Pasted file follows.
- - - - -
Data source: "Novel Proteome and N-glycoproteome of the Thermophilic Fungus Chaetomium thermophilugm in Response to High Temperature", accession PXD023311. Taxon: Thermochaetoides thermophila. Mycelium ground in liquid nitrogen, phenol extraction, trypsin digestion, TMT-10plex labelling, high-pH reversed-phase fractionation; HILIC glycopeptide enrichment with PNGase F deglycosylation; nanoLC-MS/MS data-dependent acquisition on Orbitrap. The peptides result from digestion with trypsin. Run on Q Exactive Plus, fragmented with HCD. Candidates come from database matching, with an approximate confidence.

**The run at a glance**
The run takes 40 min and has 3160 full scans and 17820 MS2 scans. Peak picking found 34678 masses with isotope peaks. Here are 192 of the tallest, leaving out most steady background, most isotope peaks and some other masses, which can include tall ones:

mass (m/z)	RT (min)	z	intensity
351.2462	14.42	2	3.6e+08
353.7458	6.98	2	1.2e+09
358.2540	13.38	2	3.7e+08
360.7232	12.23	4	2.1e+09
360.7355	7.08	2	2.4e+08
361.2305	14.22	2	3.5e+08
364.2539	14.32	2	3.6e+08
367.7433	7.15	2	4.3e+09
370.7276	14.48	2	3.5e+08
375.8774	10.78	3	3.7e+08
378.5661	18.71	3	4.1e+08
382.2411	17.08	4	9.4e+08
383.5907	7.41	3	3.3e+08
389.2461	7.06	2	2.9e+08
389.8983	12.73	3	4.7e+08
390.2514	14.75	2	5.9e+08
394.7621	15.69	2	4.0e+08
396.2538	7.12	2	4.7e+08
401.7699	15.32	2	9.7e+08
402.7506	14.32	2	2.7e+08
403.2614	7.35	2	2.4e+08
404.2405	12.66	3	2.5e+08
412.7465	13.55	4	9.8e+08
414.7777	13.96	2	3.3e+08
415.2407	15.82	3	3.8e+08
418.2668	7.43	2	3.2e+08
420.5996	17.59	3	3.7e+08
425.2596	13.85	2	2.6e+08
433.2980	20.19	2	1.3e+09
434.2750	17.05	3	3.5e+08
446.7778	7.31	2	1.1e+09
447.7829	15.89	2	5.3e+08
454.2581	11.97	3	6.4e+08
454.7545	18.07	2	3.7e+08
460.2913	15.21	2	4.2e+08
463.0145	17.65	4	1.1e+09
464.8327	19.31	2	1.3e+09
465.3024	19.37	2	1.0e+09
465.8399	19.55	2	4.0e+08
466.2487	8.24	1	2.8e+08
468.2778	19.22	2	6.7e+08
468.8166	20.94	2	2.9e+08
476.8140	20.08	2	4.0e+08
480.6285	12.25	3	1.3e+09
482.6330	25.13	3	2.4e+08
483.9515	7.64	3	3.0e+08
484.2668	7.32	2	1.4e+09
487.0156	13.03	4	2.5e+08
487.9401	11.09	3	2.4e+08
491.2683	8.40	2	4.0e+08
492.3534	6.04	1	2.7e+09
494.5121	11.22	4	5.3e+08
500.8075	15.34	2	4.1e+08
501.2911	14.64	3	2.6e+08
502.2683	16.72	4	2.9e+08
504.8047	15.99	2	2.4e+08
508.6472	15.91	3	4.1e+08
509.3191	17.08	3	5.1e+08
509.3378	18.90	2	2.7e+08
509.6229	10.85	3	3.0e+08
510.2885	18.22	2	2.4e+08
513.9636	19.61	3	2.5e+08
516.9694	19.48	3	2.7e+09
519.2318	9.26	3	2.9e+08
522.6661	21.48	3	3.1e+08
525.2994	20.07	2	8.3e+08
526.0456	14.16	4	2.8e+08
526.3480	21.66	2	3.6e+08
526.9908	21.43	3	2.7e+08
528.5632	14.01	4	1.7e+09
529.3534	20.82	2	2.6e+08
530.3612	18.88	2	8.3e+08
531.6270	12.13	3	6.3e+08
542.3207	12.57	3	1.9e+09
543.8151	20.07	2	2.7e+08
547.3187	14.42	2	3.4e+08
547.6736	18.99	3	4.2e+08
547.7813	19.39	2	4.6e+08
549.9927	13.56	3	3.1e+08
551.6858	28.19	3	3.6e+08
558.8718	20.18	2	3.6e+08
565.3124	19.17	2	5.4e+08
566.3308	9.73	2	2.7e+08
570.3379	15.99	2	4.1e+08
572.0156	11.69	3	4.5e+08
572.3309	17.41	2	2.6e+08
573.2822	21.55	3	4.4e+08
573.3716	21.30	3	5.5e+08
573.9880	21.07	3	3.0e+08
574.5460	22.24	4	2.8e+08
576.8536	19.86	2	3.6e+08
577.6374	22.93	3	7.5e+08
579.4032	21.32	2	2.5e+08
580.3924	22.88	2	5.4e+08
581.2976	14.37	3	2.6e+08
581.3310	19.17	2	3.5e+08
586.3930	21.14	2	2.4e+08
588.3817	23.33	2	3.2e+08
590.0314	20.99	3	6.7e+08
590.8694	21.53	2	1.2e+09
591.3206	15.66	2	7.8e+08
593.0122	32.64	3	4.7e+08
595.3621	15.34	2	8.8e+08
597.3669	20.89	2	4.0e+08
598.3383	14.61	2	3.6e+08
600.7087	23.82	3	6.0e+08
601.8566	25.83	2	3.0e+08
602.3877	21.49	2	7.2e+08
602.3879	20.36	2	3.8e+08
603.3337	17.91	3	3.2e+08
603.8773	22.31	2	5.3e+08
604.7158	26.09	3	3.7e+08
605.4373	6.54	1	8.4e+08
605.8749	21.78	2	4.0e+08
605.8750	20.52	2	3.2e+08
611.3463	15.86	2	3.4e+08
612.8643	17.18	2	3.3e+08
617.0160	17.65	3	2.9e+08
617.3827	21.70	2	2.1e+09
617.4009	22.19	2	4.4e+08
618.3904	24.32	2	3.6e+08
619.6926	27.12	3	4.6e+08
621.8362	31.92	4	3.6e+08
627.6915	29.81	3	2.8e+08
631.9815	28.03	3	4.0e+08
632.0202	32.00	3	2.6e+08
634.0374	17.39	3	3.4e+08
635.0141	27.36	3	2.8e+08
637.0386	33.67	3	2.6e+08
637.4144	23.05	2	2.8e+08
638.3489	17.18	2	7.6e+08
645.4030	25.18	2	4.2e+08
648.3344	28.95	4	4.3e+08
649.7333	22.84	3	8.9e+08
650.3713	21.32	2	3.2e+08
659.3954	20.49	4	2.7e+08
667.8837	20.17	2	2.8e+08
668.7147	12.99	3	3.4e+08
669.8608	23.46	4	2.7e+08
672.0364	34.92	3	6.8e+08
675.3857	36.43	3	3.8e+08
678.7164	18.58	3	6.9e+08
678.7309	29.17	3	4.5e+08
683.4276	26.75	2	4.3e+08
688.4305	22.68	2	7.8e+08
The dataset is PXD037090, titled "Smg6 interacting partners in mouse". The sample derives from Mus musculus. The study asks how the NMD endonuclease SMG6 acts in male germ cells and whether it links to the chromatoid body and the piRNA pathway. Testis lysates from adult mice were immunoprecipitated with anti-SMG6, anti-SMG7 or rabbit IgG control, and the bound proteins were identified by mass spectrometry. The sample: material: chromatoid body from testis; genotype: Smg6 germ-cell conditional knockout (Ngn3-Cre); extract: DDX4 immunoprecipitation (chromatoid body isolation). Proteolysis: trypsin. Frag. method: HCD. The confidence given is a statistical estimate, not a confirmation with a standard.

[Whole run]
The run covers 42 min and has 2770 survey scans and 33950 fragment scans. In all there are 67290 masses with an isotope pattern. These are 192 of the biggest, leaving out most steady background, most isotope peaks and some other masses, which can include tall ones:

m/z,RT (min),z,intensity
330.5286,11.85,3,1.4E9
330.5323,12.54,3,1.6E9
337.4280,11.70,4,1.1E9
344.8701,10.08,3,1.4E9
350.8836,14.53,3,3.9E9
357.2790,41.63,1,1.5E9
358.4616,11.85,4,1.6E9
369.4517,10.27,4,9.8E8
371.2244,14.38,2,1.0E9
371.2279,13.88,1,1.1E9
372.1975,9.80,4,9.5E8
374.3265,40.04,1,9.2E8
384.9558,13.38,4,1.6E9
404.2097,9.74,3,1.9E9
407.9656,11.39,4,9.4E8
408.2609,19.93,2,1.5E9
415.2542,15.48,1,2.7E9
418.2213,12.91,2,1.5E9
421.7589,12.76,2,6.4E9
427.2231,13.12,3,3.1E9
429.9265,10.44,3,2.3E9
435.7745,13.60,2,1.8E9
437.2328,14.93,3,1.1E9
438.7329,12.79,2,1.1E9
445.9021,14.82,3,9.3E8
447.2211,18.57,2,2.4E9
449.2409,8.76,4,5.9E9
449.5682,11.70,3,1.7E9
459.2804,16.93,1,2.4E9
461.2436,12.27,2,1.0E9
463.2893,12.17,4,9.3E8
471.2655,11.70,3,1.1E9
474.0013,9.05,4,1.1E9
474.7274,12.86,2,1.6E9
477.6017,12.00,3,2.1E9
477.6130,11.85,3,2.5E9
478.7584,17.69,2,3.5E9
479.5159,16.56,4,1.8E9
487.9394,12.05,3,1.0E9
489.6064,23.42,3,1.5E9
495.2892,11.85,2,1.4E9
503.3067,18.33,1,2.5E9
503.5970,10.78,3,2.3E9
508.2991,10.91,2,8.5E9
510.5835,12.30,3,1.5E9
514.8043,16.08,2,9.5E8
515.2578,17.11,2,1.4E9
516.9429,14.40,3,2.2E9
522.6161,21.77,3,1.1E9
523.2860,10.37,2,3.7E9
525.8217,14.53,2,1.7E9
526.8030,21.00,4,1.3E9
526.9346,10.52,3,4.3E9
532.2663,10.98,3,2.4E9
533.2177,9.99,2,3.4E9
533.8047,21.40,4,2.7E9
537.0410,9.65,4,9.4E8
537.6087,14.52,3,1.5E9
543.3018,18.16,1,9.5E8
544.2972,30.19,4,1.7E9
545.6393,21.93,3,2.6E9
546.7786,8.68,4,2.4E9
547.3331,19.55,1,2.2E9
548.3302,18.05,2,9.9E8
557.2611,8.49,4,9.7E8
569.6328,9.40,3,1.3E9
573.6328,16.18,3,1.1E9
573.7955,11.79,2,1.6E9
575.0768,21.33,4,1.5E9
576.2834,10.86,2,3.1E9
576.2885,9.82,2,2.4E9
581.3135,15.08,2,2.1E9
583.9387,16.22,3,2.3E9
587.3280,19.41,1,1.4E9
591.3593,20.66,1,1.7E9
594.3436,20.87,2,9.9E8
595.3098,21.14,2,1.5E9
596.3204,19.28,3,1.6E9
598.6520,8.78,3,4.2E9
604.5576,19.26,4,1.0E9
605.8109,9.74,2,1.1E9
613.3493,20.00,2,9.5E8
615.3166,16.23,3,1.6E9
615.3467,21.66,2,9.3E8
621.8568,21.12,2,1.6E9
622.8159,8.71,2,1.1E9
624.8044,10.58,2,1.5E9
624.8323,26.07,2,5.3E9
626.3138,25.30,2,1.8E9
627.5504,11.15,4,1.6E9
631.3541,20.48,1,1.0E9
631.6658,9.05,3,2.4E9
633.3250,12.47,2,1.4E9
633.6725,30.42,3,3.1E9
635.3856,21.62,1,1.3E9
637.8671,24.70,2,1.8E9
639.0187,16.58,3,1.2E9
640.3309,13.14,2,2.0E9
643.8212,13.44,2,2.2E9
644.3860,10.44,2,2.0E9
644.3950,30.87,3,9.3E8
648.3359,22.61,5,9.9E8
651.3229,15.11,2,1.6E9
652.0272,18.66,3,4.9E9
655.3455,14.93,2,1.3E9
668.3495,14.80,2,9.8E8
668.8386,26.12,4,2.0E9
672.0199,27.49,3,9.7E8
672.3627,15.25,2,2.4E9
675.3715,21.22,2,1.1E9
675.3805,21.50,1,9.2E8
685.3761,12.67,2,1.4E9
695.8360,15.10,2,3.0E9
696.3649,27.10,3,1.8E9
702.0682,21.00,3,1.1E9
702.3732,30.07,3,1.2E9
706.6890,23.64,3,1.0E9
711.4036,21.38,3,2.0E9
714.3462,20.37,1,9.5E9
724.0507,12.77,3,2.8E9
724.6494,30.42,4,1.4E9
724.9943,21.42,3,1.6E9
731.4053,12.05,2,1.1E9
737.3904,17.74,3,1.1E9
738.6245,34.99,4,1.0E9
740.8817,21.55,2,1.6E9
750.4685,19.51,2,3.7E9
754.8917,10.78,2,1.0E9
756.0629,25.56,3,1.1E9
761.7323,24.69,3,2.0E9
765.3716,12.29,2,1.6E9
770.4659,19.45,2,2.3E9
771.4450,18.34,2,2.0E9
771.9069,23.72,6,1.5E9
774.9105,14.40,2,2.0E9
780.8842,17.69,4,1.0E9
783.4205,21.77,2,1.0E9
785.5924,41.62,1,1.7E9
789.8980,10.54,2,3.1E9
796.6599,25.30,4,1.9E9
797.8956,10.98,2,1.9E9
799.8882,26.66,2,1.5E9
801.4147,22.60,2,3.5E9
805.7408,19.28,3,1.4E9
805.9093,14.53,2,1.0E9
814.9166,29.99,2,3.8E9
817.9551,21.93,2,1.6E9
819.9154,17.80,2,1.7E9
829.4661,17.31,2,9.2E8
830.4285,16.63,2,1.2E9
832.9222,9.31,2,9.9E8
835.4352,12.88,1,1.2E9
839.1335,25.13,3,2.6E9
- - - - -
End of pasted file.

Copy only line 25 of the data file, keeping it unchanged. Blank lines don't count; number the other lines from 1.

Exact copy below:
403.2614	7.35	2	2.4e+08